Why massed marines beat massed zerglings

There is a very common phenomenon in RTS games that’s often forgotten: massed ranged units tend to beat massed melee units. Even more so, good massed ranged units will beat inferior massed ranged units. The benefit from massing ranged units is their ability to lower the firepower of opposing units before they can inflict harm. For instance, a pair of zerglings will beat a marine, but 24 zerglings will lose to 12 marines.

During my time as a volunteer balance developer for a mod, I had to understand and apply core game mechanics. Below is an instrument with a very basic model that I call the Effective Range Firepower (ERF). It measures how well a cluster of units perform. We can interpret X as simply the number of units. Alpha would be a measure of well the unit performs when massed. In Starcraft, this is the unit’s attack range. In a more complex game such as Company of Heroes, this is the unit’s attack range, accuracy, cooldown/reload modifiers, etc.

There are two assumptions that the model makes. 1) There is no limit to the number of units aggregated. This is generally true until your units start physically blocking one another from attacking. If that’s the case, their ERF simply comes to a plateau. 2) There are no stacking penalties. In certain games, units actually debuff each other.

In Company of Heroes Opposing Fronts, there is actually an upgrade for the Panzer Elite faction that makes aggregating units even better. Although it’s only speculations, the fact that the design team behind that title was inexperienced leads me to believe that whoever designed that ability didn’t have a good understanding of how massed ranged units function. Subsequently, there was a huge host of problems associated with the blobbing of Panzer Grenadiers who inherently already had pretty good ERF.

When balancing these effects, we have to take many other variables into account. Generally speaking, we ask ourselves how easy is it for players to pull off unit aggregations. We don’t want to make the unit so expensive that only the best players can make use of the unit. At the same time, if we price the unit so low so that even the weakest players can use the unit, we risk having skilled players maximizing the unit’s ERF. In the worst case scenarios, we employ hard caps which effectively stops the unit’s ERF at a certain value. My favorite solutions tend to be the introduction of abilities or other units that punish unit aggregations. These things can range from the ensnare ability on the queen from Starcraft, or something like the machine gun unit in Company of Heroes that gets more accurate as the enemy gets more units together. These creative solutions have their own dangers of introducing even more variables to a game, but the risk is often worth the freedom that it will ultimately grant players.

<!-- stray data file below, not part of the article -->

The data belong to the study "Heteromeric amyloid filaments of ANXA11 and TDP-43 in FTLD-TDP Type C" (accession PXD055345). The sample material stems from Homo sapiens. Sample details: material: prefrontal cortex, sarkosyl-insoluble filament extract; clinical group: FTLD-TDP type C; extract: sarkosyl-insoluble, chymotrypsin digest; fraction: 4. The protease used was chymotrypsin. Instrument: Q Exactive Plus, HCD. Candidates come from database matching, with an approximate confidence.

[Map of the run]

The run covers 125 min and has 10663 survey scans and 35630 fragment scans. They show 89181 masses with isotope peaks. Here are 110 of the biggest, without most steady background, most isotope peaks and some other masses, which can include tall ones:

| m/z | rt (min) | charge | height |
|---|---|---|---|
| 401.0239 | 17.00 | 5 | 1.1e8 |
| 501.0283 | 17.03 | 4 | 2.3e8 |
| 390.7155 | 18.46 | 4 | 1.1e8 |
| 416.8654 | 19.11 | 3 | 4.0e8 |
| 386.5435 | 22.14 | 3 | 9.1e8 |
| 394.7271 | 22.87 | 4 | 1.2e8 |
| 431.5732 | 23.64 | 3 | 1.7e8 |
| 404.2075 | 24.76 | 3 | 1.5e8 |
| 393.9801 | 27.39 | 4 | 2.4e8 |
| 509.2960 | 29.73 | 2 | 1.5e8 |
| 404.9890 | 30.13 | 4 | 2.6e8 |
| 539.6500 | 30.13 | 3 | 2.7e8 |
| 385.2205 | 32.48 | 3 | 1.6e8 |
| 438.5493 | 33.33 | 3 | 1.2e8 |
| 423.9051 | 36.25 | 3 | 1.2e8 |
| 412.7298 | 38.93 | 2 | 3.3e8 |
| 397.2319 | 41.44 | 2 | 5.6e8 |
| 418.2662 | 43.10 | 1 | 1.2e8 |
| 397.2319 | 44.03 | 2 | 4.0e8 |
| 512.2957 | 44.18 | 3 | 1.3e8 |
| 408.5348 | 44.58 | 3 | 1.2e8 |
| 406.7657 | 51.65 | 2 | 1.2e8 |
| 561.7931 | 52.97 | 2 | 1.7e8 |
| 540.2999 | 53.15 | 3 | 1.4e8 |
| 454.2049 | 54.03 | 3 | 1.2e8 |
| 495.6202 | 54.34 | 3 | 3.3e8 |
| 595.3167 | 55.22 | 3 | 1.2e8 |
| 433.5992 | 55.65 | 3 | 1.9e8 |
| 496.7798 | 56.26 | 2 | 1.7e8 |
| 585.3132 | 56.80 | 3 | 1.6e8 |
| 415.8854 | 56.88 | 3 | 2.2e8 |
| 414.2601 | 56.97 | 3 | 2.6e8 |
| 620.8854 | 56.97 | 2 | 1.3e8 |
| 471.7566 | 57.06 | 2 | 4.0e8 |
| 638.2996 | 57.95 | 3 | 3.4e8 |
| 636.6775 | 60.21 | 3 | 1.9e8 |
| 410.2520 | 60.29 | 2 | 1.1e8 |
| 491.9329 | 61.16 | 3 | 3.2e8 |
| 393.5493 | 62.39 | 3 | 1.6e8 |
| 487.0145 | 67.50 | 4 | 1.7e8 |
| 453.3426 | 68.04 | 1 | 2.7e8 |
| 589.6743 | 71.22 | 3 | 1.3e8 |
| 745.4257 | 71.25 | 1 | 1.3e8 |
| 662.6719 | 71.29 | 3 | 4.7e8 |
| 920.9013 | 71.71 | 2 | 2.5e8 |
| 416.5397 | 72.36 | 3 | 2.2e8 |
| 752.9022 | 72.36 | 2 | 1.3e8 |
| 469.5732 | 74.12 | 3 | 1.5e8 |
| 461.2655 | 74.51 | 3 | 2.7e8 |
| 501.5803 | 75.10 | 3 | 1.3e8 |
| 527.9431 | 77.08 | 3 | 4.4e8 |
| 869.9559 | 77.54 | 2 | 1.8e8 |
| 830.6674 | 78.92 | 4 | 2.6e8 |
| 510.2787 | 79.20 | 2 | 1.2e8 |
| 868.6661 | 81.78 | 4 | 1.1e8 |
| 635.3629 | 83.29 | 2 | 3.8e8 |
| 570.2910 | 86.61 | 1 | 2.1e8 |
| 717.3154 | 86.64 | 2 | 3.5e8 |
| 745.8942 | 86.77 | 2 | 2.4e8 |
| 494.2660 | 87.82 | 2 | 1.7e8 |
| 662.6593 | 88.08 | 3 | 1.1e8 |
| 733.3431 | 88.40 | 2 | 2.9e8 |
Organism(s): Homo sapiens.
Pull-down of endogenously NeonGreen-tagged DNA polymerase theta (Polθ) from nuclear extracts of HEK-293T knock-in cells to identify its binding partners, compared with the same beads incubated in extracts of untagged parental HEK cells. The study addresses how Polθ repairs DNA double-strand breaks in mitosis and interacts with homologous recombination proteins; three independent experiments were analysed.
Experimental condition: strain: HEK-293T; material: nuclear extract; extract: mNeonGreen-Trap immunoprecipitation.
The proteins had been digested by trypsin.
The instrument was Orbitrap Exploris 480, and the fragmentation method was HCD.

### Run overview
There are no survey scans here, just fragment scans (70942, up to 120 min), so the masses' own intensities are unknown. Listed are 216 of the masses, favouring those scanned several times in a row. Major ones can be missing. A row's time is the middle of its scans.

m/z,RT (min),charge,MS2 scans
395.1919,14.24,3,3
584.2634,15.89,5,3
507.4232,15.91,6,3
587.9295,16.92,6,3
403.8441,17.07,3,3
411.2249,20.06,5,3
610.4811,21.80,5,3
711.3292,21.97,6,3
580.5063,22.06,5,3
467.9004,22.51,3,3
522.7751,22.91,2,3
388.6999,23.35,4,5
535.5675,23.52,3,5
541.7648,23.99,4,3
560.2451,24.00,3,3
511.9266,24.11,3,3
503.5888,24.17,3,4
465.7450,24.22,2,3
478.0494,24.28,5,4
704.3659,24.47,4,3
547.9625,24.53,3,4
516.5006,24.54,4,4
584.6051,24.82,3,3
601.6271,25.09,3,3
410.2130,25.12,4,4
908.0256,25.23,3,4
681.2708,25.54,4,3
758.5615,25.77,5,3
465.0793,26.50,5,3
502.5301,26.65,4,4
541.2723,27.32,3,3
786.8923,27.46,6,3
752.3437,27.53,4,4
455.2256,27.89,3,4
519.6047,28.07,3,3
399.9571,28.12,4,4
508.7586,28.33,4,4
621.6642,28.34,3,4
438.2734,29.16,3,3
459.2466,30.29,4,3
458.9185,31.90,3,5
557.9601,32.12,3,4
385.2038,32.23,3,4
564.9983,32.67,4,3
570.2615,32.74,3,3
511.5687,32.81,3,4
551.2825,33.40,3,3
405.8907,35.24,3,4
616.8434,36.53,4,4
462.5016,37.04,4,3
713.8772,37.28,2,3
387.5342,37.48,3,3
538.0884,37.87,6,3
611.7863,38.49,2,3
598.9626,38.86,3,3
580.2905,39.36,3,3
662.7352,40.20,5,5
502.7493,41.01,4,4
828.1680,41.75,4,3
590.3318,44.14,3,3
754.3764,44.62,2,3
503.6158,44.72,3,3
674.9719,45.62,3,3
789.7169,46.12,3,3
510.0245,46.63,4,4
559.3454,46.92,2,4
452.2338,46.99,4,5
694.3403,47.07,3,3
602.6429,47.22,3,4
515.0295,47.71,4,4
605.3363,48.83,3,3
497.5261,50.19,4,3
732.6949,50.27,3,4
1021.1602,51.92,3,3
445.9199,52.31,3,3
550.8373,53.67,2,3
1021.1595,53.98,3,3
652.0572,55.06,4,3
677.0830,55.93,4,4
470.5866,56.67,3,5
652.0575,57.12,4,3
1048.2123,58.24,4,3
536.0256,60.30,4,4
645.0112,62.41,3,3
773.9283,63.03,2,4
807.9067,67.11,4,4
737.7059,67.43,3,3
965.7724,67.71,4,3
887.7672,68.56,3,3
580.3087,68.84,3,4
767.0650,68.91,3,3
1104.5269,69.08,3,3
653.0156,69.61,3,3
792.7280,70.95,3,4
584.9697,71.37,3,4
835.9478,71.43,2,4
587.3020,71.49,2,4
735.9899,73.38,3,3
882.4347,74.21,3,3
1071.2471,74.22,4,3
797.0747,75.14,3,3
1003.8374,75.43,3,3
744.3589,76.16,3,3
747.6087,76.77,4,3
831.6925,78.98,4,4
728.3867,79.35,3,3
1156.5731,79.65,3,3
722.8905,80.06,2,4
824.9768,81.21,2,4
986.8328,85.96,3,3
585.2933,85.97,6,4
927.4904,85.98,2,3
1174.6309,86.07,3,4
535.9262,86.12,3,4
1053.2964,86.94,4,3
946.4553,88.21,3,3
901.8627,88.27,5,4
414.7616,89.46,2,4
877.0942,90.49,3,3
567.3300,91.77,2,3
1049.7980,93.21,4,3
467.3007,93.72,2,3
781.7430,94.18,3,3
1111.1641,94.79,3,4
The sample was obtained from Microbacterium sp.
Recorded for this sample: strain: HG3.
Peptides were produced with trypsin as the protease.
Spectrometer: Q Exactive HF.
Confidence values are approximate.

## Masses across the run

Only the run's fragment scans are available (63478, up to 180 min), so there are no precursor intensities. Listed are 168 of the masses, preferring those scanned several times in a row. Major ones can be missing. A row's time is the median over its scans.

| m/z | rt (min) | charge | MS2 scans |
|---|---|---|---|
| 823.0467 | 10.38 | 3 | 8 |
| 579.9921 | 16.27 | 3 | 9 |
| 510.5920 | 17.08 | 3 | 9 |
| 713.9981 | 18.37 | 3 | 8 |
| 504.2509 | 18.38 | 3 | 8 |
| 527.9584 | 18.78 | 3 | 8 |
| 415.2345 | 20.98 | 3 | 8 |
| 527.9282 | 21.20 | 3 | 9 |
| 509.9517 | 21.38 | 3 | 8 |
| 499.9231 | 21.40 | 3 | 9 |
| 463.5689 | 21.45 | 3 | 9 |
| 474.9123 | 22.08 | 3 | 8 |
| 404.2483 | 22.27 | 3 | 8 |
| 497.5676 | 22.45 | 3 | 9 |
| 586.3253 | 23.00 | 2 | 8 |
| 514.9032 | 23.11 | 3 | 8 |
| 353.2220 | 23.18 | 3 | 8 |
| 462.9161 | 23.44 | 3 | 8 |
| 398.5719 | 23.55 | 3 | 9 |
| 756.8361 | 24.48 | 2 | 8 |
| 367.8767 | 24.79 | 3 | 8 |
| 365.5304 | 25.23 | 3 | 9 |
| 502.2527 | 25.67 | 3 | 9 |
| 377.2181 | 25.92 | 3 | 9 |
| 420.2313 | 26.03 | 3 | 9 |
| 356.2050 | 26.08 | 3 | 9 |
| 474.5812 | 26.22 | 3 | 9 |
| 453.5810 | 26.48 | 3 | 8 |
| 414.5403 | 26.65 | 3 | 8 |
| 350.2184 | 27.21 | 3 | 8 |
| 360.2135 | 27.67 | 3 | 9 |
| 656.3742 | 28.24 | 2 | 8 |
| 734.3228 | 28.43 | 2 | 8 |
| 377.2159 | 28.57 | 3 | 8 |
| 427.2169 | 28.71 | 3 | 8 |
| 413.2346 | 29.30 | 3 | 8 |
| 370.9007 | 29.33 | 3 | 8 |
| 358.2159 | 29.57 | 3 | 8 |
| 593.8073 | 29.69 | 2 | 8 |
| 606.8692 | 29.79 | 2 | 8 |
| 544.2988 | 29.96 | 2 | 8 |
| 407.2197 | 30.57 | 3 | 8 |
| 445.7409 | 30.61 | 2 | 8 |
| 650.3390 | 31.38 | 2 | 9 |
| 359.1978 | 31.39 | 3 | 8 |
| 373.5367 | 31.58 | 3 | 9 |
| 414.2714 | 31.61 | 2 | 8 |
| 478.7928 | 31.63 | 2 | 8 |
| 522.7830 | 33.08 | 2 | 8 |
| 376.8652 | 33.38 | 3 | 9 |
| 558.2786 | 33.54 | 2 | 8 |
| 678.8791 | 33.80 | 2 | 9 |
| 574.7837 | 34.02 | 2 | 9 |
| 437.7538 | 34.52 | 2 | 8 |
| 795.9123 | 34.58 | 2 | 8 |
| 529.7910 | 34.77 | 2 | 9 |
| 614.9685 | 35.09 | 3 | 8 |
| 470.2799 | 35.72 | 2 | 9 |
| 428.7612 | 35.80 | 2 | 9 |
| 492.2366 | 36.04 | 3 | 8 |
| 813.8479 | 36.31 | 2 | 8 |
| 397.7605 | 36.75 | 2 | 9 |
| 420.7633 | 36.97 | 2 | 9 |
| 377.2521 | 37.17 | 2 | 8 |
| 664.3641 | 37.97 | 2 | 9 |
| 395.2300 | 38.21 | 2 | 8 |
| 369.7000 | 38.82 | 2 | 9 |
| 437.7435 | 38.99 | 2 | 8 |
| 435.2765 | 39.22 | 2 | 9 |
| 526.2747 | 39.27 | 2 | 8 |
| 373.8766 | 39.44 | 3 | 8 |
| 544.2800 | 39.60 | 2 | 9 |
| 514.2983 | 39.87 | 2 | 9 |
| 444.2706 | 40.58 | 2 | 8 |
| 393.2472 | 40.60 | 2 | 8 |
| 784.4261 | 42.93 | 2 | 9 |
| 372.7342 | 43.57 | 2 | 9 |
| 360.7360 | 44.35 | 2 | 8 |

The Billy Beanes of competitive gaming

Michael Lewis’ book, Moneyball, could be summarized as the failure of competitive Major League Baseball teams to compete in a competitive environment. Among this great fiasco of a market failure is the general manager of the Oakland Athletes, Billy Beane, who applied statistical analysis to build a low cost team of “ugly ducklings” that gave the best bang for the buck. It is the classic story of the underdog who through ingenuity and sufficient cleverness managed to beat Goliath. Lewis attributed the failure of baseball teams to emotional and irrational decision-making that undervalued statistically good players and overvalued the statistically bad ones.

In the arena of competitive real time strategy gaming, an almost diametrically opposite environment has emerged. Every competitive gamer can be considered a “Billy Beane.” Gamers tend to think at the margin, and they think to win. Strategies are played, and counter-strategies are quickly developed. Players then adapt, revise, and rethink their moves until they reached a point where it’s hard to deviate. Gamers called this the metagame; economists would have called it an equilibrium.

Competitive gamers are cost minimizing and benefit maximizing. They also happen to have an encyclopedia of every unit’s statistics in their head. A Starcraft player decides to train a marine much in the same way a baseball general manager like Billy Beane decides to draft a pitcher.